Good morning everyone! I hope you are enjoying the conference as much as I have been! It’s Amy Ippolito again and today I’m going to be writing about our final presentation of the conference, the Emerging Scholar Keynote – Katherine Walker. Her presentation is titled Demonic Instinct and Knowledge in Doctor Faustus.

Walker started off thanking the Blackfriars Conference for allowing scholar’s who are starting off their career with this wonderful conference that welcomes all to this wonderful community that the Blackfriars instills.

Her presentation starts off with talking about how instinct for early modern is “body and mind, elongated and contagious”. How there is no distinction between the body and the mind where it lives, how the stage allows for the dwelling of instinct (elongated), and how instinct is not self contained, you can pick up instinct from a fellow person (actor/character). Walker said that her interest lies in how instinct lies with and in temptation (especially with the devil).

Moving on to the Devil “because it’s Sunday” Katherine said, allowing for a great laugh from those in attendance. She reminds us that the Devil (especially in Early Modern) is not to messed with and he is a very much real thing/ threat to Early Modern not something to be joked around with, even though we tend to in today’s time. Inspired by the Rolling Stones, Walker goes on to say that “the devil might use his own instinct, or instill a type of instinct into you.” and how there are many examples like from John Gaul that talk about the devil about influencing people to help his cause. Then going on to know the difference between the Devil and God, demonic influence or divine influence and they only way to figure out is to pray and hope that you are godly enough to the difference, in the early modern time. Going further that the only people who truly know what the devil thinks would be witches.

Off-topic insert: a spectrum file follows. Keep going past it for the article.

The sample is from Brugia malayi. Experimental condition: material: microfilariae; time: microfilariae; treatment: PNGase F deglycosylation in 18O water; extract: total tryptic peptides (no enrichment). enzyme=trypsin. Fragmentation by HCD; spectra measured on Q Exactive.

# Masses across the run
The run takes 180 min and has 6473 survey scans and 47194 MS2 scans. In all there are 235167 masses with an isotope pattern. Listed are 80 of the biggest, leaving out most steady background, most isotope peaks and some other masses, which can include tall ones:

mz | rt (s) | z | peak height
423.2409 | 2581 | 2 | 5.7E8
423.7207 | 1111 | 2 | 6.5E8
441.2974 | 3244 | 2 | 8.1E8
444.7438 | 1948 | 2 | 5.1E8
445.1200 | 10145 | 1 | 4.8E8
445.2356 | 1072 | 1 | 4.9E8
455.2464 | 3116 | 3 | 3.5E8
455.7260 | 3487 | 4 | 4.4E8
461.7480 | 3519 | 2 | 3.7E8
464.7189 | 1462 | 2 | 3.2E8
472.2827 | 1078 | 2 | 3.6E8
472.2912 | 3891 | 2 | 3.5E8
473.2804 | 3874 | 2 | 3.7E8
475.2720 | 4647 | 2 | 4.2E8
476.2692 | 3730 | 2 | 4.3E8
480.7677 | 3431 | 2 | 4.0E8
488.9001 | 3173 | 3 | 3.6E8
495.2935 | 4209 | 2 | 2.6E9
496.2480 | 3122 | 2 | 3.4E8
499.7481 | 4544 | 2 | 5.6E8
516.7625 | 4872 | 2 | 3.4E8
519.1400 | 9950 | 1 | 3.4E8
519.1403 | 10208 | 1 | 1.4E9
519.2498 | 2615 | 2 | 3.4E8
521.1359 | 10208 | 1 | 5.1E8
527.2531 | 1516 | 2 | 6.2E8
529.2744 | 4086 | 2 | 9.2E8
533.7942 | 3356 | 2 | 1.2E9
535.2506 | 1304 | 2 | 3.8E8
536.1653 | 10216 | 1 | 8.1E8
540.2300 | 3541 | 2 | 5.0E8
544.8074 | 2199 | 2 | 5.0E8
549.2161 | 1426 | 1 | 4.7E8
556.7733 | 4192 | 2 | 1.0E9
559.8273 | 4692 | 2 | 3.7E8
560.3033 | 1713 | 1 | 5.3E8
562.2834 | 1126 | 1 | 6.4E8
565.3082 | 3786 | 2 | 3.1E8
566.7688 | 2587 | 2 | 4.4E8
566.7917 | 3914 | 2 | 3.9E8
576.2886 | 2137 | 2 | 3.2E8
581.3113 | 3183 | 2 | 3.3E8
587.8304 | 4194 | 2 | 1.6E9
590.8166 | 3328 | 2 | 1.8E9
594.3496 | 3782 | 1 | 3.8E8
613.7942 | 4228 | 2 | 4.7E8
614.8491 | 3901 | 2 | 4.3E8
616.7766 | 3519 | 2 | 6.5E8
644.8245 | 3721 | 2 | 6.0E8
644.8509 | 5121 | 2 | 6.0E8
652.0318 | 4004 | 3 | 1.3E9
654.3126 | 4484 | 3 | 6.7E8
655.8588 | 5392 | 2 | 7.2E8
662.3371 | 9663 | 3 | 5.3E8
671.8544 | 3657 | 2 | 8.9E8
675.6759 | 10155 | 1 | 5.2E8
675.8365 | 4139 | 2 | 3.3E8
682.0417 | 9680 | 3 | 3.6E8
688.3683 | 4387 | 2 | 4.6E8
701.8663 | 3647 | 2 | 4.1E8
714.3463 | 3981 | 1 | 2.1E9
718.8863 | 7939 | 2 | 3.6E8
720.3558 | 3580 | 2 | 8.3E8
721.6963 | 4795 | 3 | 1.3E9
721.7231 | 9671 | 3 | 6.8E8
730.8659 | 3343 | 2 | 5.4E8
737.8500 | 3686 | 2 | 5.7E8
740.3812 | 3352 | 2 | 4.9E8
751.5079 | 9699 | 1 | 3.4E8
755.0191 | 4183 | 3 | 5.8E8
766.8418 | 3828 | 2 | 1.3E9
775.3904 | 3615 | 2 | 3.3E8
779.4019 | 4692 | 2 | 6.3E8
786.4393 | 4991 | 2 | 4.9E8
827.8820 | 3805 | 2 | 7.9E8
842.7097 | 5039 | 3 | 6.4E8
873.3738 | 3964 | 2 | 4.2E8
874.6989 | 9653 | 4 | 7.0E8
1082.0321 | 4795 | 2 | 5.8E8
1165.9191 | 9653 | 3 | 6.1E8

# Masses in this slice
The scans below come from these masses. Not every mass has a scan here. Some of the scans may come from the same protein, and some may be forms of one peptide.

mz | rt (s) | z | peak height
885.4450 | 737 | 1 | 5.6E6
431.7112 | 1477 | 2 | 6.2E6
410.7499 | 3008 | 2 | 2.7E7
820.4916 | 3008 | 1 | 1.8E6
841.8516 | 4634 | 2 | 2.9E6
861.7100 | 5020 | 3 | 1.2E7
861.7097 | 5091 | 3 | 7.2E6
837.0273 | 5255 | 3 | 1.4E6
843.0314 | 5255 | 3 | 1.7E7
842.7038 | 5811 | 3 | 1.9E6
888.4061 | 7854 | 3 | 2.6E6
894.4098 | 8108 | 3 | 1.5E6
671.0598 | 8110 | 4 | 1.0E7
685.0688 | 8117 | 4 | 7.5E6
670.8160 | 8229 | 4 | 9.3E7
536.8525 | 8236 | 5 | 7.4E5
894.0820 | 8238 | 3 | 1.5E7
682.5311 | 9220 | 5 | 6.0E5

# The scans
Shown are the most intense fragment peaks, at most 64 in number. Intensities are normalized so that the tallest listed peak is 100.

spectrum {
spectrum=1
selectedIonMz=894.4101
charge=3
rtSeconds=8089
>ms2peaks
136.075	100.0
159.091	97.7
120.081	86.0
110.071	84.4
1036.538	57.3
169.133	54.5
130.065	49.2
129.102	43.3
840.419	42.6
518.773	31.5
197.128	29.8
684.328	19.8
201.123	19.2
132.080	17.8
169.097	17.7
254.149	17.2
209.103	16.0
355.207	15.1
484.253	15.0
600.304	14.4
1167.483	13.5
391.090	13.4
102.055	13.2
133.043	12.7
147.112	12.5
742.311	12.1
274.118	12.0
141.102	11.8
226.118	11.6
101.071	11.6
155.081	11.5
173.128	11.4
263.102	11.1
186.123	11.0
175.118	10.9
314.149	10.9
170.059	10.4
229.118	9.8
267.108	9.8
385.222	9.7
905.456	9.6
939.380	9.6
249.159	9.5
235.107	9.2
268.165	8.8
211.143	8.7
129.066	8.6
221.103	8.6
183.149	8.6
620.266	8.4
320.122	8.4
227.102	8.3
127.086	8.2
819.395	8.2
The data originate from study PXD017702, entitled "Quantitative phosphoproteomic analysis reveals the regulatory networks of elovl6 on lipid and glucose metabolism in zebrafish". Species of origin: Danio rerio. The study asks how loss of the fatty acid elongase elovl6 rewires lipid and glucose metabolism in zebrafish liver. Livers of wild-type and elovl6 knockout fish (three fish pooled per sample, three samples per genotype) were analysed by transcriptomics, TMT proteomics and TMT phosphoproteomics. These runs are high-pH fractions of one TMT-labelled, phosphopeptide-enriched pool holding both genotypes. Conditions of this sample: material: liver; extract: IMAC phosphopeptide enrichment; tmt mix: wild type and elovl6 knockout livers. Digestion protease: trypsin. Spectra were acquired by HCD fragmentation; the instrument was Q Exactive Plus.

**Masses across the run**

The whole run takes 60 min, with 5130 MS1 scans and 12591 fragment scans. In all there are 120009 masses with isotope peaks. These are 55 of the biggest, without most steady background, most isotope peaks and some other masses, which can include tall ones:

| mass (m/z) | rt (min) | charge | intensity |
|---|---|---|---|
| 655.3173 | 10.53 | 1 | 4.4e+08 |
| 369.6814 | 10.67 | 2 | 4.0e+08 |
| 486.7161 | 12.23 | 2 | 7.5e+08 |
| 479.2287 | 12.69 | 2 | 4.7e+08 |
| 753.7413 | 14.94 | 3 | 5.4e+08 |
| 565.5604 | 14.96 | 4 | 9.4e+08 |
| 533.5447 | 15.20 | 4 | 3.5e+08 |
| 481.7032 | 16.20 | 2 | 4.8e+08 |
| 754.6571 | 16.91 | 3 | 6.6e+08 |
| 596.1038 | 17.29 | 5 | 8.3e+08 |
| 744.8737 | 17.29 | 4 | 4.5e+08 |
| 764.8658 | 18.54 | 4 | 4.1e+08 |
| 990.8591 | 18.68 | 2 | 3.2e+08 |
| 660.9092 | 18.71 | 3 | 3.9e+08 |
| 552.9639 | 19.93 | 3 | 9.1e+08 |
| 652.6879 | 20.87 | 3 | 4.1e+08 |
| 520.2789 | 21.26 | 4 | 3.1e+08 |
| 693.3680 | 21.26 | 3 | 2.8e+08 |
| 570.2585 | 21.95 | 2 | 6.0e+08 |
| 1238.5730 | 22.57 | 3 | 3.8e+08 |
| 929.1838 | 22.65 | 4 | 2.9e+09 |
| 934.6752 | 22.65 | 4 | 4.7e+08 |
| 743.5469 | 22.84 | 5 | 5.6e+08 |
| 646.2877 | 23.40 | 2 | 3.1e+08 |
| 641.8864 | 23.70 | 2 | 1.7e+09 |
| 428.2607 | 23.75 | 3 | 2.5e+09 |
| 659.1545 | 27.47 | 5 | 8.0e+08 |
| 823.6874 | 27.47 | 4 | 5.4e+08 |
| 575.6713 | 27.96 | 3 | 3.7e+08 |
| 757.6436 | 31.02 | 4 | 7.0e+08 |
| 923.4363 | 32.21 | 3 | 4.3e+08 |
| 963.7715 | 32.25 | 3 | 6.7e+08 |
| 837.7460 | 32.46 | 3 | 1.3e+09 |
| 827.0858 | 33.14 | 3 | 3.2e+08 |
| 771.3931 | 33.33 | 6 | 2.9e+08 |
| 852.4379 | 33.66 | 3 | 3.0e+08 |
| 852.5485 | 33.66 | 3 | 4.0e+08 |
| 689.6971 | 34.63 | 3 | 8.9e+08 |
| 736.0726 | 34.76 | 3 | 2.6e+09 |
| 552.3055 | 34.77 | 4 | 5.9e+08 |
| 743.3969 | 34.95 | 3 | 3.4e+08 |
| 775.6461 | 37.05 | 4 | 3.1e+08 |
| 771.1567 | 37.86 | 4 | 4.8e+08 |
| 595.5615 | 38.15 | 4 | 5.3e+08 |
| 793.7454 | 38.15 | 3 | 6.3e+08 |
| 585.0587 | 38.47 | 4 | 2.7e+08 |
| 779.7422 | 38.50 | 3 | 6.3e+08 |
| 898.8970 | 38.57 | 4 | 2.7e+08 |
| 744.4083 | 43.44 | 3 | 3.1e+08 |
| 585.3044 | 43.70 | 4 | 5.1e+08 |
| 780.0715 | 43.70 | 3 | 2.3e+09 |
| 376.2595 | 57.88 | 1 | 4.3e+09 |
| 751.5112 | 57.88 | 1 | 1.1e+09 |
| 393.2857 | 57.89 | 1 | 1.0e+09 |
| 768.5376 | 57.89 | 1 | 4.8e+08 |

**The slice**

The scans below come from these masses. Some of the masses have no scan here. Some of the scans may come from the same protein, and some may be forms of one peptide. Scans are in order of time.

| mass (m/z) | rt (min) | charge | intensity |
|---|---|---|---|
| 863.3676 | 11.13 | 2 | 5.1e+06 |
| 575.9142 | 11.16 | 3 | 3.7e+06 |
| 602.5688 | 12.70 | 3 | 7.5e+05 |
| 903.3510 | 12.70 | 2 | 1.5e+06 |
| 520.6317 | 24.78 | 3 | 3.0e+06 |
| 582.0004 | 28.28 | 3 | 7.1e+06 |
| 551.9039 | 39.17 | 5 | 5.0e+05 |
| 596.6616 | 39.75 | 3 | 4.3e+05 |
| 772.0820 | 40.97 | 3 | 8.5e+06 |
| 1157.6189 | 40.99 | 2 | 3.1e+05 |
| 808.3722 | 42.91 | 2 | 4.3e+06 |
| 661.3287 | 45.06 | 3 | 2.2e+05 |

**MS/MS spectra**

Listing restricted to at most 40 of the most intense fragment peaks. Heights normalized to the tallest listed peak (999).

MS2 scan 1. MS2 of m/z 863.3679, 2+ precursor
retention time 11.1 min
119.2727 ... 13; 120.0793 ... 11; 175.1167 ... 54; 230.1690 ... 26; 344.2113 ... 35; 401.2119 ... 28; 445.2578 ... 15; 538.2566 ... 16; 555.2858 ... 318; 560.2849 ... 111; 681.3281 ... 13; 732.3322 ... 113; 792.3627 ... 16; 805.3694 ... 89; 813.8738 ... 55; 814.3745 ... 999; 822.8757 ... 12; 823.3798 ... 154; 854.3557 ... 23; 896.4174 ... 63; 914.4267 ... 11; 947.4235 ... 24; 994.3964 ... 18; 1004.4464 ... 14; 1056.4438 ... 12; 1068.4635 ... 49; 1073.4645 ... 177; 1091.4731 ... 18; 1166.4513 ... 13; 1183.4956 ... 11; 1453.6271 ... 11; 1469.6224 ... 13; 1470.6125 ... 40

Though her students are frustrated with Faustus “Tush, I think Hell’s a Fable” with his lack of close reading skills, Faustus thinks he has been elevated in Satan’s eye, which Walker said she will demolish that take through her presentation. The Devil being extremely smart because he has been around for so long, allowing the devil to learn about humans and affect and effect humans through instinct.

Walker concludes with the notion that when Faustus gives all of his books and knowledge to Wagner, showing how that there were always be these tricks and moments, where the devil will always be bodily and based in the material. With a few questions from the audience, Dr. Ralph Cohen and Katherine Walker talked about if the message of the play was did Faustus bring out the devil himself allowing Rafe to conjure the devil or is the message that it doesn’t take much to conjure up the devil, even with the last line of the play being “I’ll burn these books” going back to material knowledge asking what has Faustus learned if anything.

And just like that it’s 12pm and the conference for 2019 is over! We hope that you’ve enjoyed participating, presenting or reading as much as we had! And we sincerely hope to see you in 2021 for the 11th Blackfriars Conference!